Guangzhou favoured market for Times Property chief Shum Chiu-hung

Shum Chiu-hung prefers to focus on Guangzhou, which accounts for more than half of Times Property's sales, even as other developers diversify their geographical reach

PUBLISHED : Wednesday, 04 March, 2015, 6:01am
UPDATED : Wednesday, 04 March, 2015, 6:01am

While other mainland developers are trying to diversify, Times Property Holdings' founder Shum Chiu-hung wants his company to focus on what it is doing now and dig deeper in existing markets.

Last year, its home base of Guangzhou accounted for 52 per cent of its 15.2 billion yuan (HK$18.8 billion) in contracted sales. The other cities Times Property operates in include Foshan, Zhuhai, Zhongshan and Qingyuan in Guangdong province, as well as Changsha in Hunan province.

What is your view about the housing market in Guangzhou?

Guangzhou is a big market with more than 10 million residents. Home prices there have been largely stable, although some areas experienced a fall. Many developers offered small discounts to boost sales and the pace of destocking was pretty good.

What was your company's destocking ratio last year?

Almost 70 per cent. But the ratio was a bit higher in Guangzhou.

Will the Guangzhou market recover this year, as people expect home purchase restrictions to remain in place?

It will be better than last year as expectations are improving. People were pessimistic last year, worrying that home prices would fall substantially and many developers would face debt crises. But nothing that bad happened.

So sentiment is warming up and home prices will gradually stabilise. Buyers will come back, although they will be more cautious than during the industry's heydays.

When will the recovery happen?

Traditionally, the second quarter will be better in sales. Companies are busy summarising last year's performance during the first quarter and people go on Lunar New Year holiday. The exact timing of a market recovery will depend on key developers' project launches.

We plan to be even quarter by quarter. The second half will probably see more launches.

Currently, policies and liquidity are loose.

Many developers and home buyers are moving abroad. Do you have any plan to do so?

I cannot comment on other companies' strategies. But we do not have any plan to invest abroad. We will continue to focus on the areas we are in now, not excluding further expansion to neighbouring high-growth cities. Guangzhou will remain our core market.

It seems ratings agencies will be concerned if a developer's business is too much concentrated in one region. What do you think?

I am also talking to ratings agencies. Theoretically, a company with expansive geographical outreach scatters its risks, but management difficulties will increase. Such a diversification will require high performance from a management team and their mastery of each local market. Focus on a certain region means we are very familiar with it.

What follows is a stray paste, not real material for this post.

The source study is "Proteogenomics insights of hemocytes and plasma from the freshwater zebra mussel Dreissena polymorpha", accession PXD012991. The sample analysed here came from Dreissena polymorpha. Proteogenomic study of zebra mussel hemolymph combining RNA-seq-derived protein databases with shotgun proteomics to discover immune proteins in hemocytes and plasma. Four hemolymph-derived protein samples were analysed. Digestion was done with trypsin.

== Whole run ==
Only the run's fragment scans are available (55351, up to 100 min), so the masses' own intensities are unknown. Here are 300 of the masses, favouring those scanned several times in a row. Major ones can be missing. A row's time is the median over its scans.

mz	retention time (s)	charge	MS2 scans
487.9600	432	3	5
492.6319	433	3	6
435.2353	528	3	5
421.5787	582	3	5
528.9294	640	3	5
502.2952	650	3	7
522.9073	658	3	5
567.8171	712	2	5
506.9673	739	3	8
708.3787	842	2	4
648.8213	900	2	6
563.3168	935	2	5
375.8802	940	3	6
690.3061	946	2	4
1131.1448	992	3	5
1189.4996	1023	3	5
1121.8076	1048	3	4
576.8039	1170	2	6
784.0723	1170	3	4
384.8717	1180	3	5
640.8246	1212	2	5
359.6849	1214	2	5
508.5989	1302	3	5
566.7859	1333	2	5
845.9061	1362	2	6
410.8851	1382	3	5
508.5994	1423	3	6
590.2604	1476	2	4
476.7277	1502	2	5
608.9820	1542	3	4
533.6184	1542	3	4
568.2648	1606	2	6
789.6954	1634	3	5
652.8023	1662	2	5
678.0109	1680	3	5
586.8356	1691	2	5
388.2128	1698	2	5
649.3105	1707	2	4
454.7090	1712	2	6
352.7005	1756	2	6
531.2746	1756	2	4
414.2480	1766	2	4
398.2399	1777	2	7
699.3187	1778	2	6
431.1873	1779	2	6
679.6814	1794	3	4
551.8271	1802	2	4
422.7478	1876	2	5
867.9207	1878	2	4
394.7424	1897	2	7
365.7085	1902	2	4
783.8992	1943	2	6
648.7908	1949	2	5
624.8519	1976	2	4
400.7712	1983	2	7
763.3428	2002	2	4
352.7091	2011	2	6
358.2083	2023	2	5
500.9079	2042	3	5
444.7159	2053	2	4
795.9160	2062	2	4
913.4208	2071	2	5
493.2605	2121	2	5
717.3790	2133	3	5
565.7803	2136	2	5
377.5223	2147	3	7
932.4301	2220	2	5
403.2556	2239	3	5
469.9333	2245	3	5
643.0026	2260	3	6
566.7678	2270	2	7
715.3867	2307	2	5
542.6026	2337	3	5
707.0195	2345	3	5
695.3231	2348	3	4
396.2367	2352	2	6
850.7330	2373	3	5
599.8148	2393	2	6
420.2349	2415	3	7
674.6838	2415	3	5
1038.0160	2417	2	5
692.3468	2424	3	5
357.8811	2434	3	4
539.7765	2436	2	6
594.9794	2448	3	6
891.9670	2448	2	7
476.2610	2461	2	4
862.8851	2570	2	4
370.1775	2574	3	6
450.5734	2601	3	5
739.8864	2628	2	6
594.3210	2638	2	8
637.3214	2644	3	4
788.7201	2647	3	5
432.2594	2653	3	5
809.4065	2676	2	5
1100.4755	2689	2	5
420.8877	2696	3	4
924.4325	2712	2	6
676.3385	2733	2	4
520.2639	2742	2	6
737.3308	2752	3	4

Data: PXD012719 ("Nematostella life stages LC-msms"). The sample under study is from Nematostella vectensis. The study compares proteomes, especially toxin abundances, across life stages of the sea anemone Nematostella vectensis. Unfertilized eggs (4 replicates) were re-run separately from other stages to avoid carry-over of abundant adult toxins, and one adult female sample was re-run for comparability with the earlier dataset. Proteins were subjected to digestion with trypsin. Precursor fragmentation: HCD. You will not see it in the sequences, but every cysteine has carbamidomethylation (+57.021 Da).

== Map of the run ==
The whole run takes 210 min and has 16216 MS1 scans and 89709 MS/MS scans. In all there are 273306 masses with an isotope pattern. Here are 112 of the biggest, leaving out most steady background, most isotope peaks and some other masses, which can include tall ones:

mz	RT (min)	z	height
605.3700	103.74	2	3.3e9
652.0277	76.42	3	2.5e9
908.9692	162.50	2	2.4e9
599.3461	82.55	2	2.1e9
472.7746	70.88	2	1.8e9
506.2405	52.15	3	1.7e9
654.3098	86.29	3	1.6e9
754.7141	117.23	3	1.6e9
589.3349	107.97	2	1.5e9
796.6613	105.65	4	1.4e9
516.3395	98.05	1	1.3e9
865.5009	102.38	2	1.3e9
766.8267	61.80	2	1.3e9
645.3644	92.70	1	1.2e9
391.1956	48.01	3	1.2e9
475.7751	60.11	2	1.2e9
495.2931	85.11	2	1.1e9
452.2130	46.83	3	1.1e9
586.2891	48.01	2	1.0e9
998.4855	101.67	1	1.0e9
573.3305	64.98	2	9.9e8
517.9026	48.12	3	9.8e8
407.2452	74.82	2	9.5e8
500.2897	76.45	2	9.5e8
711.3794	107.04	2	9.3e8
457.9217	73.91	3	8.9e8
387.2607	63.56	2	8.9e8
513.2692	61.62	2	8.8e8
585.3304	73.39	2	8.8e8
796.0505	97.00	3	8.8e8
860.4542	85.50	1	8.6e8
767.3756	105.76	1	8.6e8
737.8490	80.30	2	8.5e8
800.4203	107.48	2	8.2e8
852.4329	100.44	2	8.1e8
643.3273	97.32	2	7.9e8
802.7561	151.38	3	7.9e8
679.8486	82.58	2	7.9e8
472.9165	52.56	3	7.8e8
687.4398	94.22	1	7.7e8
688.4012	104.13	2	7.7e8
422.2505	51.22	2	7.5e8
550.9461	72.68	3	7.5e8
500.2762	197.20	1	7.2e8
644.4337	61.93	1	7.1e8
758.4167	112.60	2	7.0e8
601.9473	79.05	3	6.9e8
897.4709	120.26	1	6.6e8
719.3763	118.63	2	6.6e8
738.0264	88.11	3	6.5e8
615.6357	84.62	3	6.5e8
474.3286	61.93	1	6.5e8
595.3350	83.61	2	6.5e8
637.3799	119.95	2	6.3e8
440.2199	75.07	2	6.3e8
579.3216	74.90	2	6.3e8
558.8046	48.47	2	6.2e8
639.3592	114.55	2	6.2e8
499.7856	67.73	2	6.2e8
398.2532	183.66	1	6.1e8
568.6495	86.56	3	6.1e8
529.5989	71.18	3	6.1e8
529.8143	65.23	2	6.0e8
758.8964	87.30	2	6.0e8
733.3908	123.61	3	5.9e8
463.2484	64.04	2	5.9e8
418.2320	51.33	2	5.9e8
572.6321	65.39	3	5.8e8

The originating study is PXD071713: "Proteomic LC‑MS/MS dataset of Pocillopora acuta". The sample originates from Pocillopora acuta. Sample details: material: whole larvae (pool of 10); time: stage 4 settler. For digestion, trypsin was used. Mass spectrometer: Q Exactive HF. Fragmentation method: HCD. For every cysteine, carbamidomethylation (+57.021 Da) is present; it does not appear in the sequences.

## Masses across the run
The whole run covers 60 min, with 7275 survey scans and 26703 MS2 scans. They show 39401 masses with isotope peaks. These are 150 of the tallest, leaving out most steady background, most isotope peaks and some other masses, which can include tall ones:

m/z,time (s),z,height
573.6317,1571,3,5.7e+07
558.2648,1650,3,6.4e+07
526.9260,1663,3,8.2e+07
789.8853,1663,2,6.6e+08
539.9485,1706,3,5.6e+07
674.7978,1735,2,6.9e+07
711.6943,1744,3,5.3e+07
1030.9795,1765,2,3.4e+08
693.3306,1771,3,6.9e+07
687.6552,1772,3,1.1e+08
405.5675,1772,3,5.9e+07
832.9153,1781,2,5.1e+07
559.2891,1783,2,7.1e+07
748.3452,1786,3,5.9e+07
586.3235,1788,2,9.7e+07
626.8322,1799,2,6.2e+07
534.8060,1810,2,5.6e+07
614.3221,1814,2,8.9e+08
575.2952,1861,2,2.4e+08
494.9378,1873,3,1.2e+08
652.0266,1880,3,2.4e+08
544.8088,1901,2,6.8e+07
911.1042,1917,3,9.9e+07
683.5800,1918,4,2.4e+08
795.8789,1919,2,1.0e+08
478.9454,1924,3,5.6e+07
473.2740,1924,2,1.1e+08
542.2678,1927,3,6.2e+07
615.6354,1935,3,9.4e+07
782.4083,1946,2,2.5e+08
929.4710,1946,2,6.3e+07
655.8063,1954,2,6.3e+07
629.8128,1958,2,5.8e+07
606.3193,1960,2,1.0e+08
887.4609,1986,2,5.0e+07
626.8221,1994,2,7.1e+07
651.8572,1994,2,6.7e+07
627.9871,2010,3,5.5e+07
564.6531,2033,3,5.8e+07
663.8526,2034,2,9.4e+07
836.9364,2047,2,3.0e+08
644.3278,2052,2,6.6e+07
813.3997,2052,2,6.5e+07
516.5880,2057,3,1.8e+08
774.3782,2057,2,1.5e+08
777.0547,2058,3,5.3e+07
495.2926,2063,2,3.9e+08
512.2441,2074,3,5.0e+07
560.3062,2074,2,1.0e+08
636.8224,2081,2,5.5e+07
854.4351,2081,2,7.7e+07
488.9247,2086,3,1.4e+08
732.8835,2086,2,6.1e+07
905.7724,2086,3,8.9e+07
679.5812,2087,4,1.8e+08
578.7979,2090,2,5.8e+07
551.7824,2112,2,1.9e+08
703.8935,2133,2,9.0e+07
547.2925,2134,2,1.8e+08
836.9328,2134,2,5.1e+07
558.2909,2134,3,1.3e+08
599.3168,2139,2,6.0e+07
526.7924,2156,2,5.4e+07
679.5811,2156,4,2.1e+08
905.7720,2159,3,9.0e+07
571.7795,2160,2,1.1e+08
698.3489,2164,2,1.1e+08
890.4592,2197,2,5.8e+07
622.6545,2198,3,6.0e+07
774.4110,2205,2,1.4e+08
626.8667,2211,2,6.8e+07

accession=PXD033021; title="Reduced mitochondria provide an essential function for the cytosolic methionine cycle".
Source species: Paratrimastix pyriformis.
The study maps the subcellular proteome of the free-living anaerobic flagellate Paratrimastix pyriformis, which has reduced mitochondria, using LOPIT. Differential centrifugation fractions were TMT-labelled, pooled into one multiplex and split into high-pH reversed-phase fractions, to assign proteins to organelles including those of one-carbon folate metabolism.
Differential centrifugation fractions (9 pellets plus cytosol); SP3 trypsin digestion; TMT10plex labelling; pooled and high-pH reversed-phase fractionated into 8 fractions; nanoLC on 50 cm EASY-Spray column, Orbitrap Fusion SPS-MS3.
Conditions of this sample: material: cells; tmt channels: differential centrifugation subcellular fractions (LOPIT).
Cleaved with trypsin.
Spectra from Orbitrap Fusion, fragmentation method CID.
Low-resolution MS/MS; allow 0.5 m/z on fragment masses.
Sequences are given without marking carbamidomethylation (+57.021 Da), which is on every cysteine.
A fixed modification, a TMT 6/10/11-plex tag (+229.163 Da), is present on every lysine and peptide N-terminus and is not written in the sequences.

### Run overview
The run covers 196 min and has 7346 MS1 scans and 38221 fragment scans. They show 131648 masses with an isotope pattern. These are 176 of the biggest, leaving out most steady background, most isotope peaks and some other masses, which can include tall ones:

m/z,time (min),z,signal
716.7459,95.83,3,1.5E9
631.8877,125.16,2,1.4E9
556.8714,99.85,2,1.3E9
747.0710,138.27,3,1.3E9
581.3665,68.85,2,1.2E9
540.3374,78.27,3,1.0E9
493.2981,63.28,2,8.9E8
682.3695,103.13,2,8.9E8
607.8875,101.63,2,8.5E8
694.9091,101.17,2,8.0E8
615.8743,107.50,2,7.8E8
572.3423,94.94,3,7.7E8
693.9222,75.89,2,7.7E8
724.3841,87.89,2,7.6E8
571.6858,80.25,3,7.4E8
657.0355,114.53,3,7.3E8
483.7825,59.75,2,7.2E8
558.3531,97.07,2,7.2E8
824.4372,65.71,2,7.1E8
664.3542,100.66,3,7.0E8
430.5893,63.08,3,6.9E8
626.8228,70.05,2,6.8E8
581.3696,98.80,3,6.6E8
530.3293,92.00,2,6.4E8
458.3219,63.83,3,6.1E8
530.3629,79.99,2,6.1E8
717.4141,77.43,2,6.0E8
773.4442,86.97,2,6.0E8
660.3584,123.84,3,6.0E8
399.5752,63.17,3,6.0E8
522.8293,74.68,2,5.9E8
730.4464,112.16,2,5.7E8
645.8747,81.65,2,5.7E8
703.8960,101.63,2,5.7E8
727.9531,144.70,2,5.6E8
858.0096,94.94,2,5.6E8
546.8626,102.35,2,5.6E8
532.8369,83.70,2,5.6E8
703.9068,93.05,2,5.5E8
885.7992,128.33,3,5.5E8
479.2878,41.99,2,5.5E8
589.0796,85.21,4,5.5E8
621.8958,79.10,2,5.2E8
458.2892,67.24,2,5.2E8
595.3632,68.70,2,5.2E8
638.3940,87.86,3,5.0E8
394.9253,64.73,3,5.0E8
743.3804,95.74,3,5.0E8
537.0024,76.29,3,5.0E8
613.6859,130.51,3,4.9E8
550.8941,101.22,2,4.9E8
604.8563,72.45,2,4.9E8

Currently, we still prefer concentration rather than aggressive diversification.

From a policy perspective, many cities are the same, with no big difference. We invest in economically developed regions where consumer spending is very strong. The housing markets in the cities we are in have big potential to increase. We have been growing fast in the past three years.

I am not concerned about any drastic changes in the housing market fundamentals in these cities. Fundamentals are key, while policies are often temporary.

We have seen many changes in such rules as home purchase restrictions. The most important thing is that the long-term growth fundamental is still there.

For example, we saw many developers rush to third-tier cities a few years ago. Now they are all returning to top-tier cities.

We spent a lot of time and effort selecting the cities we have expanded into. There are 22 cities in Guangdong province, but we only picked a few. We entered Changsha as well because of its close links to Guangzhou and Shenzhen by train.

Why are you still not operating in Shenzhen?

We do not exclude going to Shenzhen. It is not a big city [in terms of area] and the market development is constrained by land supply. But we have been watching closely for any possible opportunity.

Have you noticed a recent auction of a land parcel for a redevelopment project called Ludan Village? In contrast with past practice, the government has removed existing residents and cleared up the site.

Practices will be fine-tuned at different times. It is also a learning process for the government as well as market participants. There are no fixed guidelines now regarding urban redevelopment projects.

Despite some hiccups, cities must push ahead with urban redevelopment for more efficient use of land and more sustainable growth. The government is trying to find a better way to do it, including the one you mentioned. However, such a trial does not necessarily represent a long-term trend.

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